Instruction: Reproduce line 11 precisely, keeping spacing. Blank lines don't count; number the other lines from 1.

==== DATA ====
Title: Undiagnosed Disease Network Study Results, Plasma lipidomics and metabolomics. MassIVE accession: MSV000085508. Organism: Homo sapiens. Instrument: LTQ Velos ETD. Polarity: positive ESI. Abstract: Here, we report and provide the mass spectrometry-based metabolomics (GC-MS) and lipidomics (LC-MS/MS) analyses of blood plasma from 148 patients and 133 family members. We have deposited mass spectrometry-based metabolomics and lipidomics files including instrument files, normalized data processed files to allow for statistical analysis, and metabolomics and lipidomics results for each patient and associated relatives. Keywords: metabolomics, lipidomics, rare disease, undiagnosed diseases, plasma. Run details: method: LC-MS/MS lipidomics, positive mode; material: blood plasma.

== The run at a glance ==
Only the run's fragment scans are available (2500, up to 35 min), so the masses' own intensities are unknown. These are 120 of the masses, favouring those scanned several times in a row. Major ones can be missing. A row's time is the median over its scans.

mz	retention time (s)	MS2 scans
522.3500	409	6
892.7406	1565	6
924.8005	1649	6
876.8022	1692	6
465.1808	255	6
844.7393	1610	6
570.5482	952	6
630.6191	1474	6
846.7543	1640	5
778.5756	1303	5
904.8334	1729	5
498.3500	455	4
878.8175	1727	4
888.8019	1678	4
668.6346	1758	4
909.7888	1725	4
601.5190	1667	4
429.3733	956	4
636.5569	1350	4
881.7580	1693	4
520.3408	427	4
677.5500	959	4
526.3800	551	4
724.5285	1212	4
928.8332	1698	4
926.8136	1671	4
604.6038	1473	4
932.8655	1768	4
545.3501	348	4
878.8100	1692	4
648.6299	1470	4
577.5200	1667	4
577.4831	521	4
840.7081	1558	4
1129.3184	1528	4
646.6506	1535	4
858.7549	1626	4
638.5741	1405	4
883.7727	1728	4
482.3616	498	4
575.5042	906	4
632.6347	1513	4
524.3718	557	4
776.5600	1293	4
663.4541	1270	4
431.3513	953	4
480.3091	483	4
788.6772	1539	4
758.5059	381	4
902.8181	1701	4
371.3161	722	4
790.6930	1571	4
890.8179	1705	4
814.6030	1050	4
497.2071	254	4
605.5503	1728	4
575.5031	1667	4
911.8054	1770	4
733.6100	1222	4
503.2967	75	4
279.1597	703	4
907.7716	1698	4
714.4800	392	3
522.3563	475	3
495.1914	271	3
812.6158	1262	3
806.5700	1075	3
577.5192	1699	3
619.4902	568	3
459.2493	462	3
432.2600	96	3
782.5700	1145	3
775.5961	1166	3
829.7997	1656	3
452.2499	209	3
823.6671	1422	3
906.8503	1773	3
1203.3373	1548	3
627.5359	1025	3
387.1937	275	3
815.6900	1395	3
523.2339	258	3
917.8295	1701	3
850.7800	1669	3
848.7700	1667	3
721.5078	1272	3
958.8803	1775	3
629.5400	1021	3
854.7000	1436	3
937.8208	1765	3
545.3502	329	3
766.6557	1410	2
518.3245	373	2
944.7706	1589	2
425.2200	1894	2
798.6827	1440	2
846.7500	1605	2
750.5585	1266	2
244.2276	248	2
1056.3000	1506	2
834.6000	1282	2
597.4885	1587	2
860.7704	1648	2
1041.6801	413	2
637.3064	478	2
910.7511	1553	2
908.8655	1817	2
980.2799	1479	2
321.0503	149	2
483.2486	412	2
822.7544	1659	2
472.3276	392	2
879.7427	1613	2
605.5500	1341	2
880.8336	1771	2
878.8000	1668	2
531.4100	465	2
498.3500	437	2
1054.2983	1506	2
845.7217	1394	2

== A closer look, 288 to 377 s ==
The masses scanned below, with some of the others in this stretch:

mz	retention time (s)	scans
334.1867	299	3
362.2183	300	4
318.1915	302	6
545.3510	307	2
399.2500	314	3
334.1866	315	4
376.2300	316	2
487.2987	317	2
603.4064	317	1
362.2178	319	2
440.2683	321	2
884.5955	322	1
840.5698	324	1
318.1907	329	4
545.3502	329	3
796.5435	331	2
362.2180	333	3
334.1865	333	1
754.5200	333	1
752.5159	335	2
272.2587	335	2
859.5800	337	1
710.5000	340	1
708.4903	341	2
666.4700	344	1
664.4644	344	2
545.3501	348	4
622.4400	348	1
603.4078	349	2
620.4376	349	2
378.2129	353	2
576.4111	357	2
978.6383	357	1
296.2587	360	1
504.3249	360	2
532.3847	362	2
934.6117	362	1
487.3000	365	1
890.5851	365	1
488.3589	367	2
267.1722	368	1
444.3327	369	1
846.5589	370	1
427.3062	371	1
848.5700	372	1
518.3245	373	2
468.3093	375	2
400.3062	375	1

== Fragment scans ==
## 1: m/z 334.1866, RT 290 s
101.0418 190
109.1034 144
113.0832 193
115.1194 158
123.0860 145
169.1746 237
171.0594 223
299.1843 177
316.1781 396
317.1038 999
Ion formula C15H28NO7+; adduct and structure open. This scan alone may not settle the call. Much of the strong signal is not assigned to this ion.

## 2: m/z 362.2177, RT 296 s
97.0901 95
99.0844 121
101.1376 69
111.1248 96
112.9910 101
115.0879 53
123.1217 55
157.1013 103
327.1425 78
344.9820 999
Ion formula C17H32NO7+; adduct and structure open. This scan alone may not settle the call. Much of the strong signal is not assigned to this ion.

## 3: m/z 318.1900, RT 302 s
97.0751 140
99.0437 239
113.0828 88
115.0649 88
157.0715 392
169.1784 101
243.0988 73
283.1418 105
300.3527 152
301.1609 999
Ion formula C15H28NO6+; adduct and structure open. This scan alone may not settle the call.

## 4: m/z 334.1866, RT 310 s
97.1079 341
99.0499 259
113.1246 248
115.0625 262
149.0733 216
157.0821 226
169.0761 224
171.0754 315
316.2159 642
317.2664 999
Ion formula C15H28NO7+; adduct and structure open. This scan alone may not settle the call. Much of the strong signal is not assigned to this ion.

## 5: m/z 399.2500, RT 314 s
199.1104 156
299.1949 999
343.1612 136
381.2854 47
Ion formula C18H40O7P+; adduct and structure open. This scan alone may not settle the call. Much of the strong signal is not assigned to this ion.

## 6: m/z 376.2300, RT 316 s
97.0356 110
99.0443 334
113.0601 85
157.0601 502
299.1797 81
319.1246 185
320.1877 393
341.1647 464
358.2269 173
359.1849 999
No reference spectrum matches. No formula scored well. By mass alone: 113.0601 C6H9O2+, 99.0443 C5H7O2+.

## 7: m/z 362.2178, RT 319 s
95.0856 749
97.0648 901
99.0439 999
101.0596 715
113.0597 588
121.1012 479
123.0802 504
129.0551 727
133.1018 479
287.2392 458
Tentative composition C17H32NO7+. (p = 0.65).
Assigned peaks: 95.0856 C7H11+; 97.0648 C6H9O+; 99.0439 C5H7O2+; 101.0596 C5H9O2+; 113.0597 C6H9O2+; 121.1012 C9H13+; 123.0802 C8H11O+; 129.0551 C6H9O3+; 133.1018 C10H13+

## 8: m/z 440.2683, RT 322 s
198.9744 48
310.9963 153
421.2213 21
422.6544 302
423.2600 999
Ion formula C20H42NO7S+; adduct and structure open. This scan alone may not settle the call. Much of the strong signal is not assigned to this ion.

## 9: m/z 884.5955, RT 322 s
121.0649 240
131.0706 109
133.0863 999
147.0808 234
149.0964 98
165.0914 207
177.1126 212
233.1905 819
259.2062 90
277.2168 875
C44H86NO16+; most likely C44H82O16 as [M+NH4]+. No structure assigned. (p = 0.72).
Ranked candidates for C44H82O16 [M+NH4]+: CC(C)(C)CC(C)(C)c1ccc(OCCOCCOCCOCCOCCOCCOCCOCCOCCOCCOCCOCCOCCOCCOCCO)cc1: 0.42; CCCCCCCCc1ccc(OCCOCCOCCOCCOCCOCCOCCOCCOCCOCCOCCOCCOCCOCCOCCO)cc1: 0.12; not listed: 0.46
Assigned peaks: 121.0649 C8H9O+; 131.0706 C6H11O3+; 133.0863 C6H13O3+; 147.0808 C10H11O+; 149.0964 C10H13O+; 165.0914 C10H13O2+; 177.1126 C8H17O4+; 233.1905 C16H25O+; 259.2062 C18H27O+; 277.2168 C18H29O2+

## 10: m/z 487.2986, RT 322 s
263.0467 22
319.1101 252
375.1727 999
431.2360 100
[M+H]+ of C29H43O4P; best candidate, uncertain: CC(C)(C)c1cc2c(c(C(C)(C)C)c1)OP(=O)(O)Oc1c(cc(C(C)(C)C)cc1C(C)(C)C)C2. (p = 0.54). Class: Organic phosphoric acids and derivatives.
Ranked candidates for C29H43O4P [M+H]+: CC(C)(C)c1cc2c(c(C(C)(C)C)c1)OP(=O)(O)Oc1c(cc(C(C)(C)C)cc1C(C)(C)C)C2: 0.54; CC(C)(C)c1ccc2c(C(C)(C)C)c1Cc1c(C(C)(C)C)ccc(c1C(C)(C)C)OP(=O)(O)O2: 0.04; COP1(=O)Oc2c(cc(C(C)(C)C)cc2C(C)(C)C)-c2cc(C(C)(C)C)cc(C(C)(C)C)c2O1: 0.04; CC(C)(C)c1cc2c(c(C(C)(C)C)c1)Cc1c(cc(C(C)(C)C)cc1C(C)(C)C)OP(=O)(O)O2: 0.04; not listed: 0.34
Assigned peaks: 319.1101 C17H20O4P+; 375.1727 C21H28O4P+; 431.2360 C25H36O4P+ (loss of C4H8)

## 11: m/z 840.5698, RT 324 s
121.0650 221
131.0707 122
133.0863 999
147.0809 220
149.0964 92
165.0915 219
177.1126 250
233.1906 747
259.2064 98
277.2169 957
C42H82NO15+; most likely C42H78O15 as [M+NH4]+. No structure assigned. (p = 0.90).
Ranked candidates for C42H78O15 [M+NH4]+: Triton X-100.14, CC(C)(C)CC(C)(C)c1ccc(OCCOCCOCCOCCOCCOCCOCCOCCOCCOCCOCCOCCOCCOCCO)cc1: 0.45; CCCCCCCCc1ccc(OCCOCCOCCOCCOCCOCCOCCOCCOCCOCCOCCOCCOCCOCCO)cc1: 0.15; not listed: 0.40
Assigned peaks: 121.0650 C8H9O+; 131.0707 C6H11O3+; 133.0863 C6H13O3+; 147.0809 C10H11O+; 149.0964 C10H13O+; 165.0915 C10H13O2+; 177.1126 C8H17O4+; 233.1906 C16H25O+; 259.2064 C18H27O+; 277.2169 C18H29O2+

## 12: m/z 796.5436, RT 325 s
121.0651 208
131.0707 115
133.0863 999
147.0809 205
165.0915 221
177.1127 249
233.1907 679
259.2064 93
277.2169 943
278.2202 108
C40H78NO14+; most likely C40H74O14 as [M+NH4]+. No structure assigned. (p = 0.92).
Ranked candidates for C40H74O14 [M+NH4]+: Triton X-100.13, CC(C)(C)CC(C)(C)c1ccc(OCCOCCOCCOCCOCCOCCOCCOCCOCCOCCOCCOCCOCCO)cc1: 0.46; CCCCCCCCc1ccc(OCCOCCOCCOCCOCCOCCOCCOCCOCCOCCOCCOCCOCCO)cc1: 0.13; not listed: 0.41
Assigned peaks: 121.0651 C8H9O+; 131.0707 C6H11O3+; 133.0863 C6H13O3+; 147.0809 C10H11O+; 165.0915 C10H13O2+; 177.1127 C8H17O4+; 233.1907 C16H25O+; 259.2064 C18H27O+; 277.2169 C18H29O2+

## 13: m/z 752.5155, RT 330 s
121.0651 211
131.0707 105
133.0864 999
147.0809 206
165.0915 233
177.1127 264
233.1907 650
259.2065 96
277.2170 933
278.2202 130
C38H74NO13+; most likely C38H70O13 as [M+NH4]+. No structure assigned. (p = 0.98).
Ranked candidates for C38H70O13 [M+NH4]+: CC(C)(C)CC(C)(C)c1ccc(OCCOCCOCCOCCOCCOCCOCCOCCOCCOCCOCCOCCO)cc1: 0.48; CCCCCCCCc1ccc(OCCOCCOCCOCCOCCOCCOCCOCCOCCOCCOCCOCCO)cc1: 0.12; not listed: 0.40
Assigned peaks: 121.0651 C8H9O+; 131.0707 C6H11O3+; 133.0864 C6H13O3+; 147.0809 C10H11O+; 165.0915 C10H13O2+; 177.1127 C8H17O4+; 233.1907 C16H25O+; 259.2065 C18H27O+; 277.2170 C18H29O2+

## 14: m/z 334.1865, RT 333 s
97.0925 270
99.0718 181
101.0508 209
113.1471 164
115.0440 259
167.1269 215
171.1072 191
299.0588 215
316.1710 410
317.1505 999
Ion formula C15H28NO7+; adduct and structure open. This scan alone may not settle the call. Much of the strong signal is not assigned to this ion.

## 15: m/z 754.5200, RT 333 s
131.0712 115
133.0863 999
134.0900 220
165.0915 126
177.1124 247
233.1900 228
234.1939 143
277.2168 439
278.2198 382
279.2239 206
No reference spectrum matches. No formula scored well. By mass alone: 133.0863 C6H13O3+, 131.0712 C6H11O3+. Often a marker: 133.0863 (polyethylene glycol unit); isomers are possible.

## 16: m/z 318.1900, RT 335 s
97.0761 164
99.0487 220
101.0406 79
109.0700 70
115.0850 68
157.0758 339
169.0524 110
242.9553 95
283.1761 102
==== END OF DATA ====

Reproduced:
570.5482	952	6